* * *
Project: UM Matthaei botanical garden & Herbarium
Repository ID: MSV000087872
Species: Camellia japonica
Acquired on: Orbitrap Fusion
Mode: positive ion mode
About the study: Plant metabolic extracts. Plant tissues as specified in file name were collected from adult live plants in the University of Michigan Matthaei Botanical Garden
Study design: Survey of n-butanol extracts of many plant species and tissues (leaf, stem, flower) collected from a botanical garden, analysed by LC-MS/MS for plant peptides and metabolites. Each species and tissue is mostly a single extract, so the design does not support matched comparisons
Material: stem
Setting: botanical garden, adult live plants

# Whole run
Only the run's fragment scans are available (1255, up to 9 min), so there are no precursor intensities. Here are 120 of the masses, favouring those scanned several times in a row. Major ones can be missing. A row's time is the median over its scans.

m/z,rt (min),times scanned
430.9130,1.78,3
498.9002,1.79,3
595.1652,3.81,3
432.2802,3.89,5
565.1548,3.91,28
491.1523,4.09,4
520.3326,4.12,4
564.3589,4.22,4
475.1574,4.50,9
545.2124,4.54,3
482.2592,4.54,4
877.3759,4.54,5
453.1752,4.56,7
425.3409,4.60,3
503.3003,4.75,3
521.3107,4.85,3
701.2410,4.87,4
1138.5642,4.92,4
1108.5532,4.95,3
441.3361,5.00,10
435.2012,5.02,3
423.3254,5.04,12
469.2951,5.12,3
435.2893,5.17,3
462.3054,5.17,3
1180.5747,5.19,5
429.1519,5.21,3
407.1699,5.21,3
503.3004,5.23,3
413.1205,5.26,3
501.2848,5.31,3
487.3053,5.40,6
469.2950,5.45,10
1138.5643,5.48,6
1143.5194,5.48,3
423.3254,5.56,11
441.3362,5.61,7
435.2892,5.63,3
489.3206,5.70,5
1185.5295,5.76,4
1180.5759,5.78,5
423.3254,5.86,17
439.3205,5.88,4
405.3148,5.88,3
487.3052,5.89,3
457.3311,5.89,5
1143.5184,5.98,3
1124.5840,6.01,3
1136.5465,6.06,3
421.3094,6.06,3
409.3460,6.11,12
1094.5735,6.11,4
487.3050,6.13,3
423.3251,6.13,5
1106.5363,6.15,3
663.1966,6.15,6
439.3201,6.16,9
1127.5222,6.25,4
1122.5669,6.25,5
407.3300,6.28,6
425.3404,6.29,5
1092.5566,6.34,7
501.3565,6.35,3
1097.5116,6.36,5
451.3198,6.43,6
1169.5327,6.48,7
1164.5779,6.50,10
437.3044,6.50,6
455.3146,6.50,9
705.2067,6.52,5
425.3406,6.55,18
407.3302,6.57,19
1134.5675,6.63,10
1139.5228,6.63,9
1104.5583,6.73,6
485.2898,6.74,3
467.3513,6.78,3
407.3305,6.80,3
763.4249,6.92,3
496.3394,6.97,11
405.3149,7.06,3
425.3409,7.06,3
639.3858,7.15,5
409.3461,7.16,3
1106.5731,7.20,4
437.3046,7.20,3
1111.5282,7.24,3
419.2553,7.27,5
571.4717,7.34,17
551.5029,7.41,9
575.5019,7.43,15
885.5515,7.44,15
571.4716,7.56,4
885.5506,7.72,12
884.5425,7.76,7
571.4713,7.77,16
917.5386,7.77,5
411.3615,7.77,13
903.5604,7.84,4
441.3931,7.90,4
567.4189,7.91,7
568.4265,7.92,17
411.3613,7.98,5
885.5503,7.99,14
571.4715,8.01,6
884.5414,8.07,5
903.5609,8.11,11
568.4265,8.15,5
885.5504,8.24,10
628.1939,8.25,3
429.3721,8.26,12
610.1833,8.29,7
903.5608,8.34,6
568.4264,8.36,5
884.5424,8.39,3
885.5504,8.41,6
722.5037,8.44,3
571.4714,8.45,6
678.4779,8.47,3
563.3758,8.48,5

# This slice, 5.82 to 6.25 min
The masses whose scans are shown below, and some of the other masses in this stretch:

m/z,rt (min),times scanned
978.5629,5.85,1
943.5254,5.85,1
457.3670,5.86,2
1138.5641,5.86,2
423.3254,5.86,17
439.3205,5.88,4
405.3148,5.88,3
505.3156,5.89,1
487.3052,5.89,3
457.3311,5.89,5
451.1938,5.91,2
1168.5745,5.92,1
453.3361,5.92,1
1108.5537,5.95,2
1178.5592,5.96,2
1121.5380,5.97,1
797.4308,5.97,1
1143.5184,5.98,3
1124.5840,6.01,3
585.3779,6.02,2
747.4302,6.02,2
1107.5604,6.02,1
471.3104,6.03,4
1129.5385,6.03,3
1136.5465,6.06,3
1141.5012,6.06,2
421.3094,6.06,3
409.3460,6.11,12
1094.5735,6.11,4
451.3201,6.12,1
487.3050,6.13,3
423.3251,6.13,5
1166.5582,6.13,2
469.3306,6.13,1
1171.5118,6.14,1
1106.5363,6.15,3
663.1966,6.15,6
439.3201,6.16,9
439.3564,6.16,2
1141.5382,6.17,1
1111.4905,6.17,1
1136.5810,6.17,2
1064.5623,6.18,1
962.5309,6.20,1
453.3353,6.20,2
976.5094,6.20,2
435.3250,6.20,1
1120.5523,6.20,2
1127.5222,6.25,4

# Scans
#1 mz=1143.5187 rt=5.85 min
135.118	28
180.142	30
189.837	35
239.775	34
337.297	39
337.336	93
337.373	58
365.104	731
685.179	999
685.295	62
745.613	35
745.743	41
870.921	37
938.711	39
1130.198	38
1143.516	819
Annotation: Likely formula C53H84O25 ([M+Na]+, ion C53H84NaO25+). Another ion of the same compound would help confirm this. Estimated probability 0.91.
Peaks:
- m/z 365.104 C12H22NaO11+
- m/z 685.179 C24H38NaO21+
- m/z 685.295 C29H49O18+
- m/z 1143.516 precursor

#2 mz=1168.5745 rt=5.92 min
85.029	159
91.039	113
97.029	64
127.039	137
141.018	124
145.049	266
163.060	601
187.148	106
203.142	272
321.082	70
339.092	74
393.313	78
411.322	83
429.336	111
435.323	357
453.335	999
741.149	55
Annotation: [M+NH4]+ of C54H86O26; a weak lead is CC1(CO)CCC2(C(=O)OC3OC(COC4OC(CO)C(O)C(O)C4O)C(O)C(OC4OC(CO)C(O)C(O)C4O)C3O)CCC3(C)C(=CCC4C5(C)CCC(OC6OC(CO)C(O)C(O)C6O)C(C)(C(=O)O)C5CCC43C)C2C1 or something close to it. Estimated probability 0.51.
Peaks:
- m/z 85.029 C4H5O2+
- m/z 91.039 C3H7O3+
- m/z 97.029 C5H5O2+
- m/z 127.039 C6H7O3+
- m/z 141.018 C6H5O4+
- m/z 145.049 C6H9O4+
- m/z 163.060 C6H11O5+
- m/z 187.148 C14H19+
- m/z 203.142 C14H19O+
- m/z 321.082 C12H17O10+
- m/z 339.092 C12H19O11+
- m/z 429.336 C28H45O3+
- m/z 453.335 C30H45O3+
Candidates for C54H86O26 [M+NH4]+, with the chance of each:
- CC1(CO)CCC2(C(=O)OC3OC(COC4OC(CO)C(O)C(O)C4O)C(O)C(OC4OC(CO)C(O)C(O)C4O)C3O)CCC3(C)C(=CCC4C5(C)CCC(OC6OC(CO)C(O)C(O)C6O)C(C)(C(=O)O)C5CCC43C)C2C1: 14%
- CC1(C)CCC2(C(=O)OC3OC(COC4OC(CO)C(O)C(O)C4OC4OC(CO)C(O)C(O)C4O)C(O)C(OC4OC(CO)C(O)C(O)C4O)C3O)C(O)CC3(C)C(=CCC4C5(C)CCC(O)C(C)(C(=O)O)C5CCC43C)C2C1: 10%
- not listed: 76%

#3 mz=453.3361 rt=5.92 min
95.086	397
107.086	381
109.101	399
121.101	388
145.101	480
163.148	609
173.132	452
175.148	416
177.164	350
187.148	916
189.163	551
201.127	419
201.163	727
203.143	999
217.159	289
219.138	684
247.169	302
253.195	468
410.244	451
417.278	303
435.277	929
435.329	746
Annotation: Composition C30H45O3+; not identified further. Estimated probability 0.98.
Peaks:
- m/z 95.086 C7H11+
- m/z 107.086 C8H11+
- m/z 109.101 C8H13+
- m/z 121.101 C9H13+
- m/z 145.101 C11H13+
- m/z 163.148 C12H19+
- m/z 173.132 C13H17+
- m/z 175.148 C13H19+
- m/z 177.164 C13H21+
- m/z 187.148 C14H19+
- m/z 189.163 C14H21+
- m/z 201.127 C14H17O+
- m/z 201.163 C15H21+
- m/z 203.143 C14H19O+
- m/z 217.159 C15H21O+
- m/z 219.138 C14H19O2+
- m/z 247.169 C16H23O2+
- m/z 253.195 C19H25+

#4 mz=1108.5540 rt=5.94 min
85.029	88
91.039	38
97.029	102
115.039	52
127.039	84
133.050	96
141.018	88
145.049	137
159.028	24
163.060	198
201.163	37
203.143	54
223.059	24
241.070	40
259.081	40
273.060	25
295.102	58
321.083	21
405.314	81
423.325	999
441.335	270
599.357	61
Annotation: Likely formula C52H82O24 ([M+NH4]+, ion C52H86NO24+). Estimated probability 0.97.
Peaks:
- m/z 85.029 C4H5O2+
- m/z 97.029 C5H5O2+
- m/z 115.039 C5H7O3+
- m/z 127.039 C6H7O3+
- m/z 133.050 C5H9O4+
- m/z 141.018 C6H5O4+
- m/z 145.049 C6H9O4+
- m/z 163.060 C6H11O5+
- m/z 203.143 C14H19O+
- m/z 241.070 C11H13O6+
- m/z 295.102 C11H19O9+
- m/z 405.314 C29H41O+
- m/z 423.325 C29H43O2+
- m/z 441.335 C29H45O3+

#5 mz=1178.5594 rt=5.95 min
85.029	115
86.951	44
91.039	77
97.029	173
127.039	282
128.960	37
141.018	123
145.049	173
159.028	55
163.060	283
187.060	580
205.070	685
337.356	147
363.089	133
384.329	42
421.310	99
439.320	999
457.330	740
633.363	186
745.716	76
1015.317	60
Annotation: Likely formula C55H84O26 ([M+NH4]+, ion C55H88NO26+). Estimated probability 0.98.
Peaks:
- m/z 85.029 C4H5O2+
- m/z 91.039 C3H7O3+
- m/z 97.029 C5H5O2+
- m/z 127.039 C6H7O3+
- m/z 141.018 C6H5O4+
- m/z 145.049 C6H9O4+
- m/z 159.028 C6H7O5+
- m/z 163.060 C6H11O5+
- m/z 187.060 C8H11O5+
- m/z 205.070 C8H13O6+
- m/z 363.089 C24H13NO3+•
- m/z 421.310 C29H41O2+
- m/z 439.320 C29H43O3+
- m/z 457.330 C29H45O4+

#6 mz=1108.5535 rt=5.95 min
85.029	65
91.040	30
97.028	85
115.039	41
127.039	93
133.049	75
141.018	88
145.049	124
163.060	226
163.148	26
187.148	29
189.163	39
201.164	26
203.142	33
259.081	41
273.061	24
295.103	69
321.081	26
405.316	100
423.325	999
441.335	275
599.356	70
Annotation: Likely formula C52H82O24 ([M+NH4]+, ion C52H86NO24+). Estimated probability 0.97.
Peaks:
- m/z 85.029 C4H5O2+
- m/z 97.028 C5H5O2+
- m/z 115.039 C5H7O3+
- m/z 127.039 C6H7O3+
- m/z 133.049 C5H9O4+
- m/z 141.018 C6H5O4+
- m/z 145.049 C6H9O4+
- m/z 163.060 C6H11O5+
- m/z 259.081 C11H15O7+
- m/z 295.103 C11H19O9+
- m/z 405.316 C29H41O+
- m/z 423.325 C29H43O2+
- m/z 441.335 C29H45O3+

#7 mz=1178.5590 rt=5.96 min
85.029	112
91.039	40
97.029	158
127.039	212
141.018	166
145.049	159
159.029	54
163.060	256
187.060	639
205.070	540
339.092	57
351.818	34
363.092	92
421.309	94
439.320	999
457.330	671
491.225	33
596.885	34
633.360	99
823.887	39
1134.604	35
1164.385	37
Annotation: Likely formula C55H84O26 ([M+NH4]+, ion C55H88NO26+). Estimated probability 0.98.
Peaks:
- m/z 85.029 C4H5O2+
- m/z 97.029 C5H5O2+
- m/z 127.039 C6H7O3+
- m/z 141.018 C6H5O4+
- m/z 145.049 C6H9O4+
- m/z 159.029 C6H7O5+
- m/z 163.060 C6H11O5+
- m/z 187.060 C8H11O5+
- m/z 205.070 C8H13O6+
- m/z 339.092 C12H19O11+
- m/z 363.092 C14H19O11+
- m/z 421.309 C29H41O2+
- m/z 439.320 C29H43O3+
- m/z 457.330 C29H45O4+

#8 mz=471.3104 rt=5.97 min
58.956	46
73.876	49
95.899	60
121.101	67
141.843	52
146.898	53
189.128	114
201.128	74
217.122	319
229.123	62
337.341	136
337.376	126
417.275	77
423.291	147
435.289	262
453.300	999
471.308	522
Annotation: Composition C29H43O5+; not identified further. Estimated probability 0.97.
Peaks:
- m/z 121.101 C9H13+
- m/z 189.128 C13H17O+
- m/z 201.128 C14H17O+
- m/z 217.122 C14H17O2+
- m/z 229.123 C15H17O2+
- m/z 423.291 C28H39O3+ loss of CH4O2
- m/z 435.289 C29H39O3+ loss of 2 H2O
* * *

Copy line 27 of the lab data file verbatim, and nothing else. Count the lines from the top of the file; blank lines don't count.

503.3003,4.75,3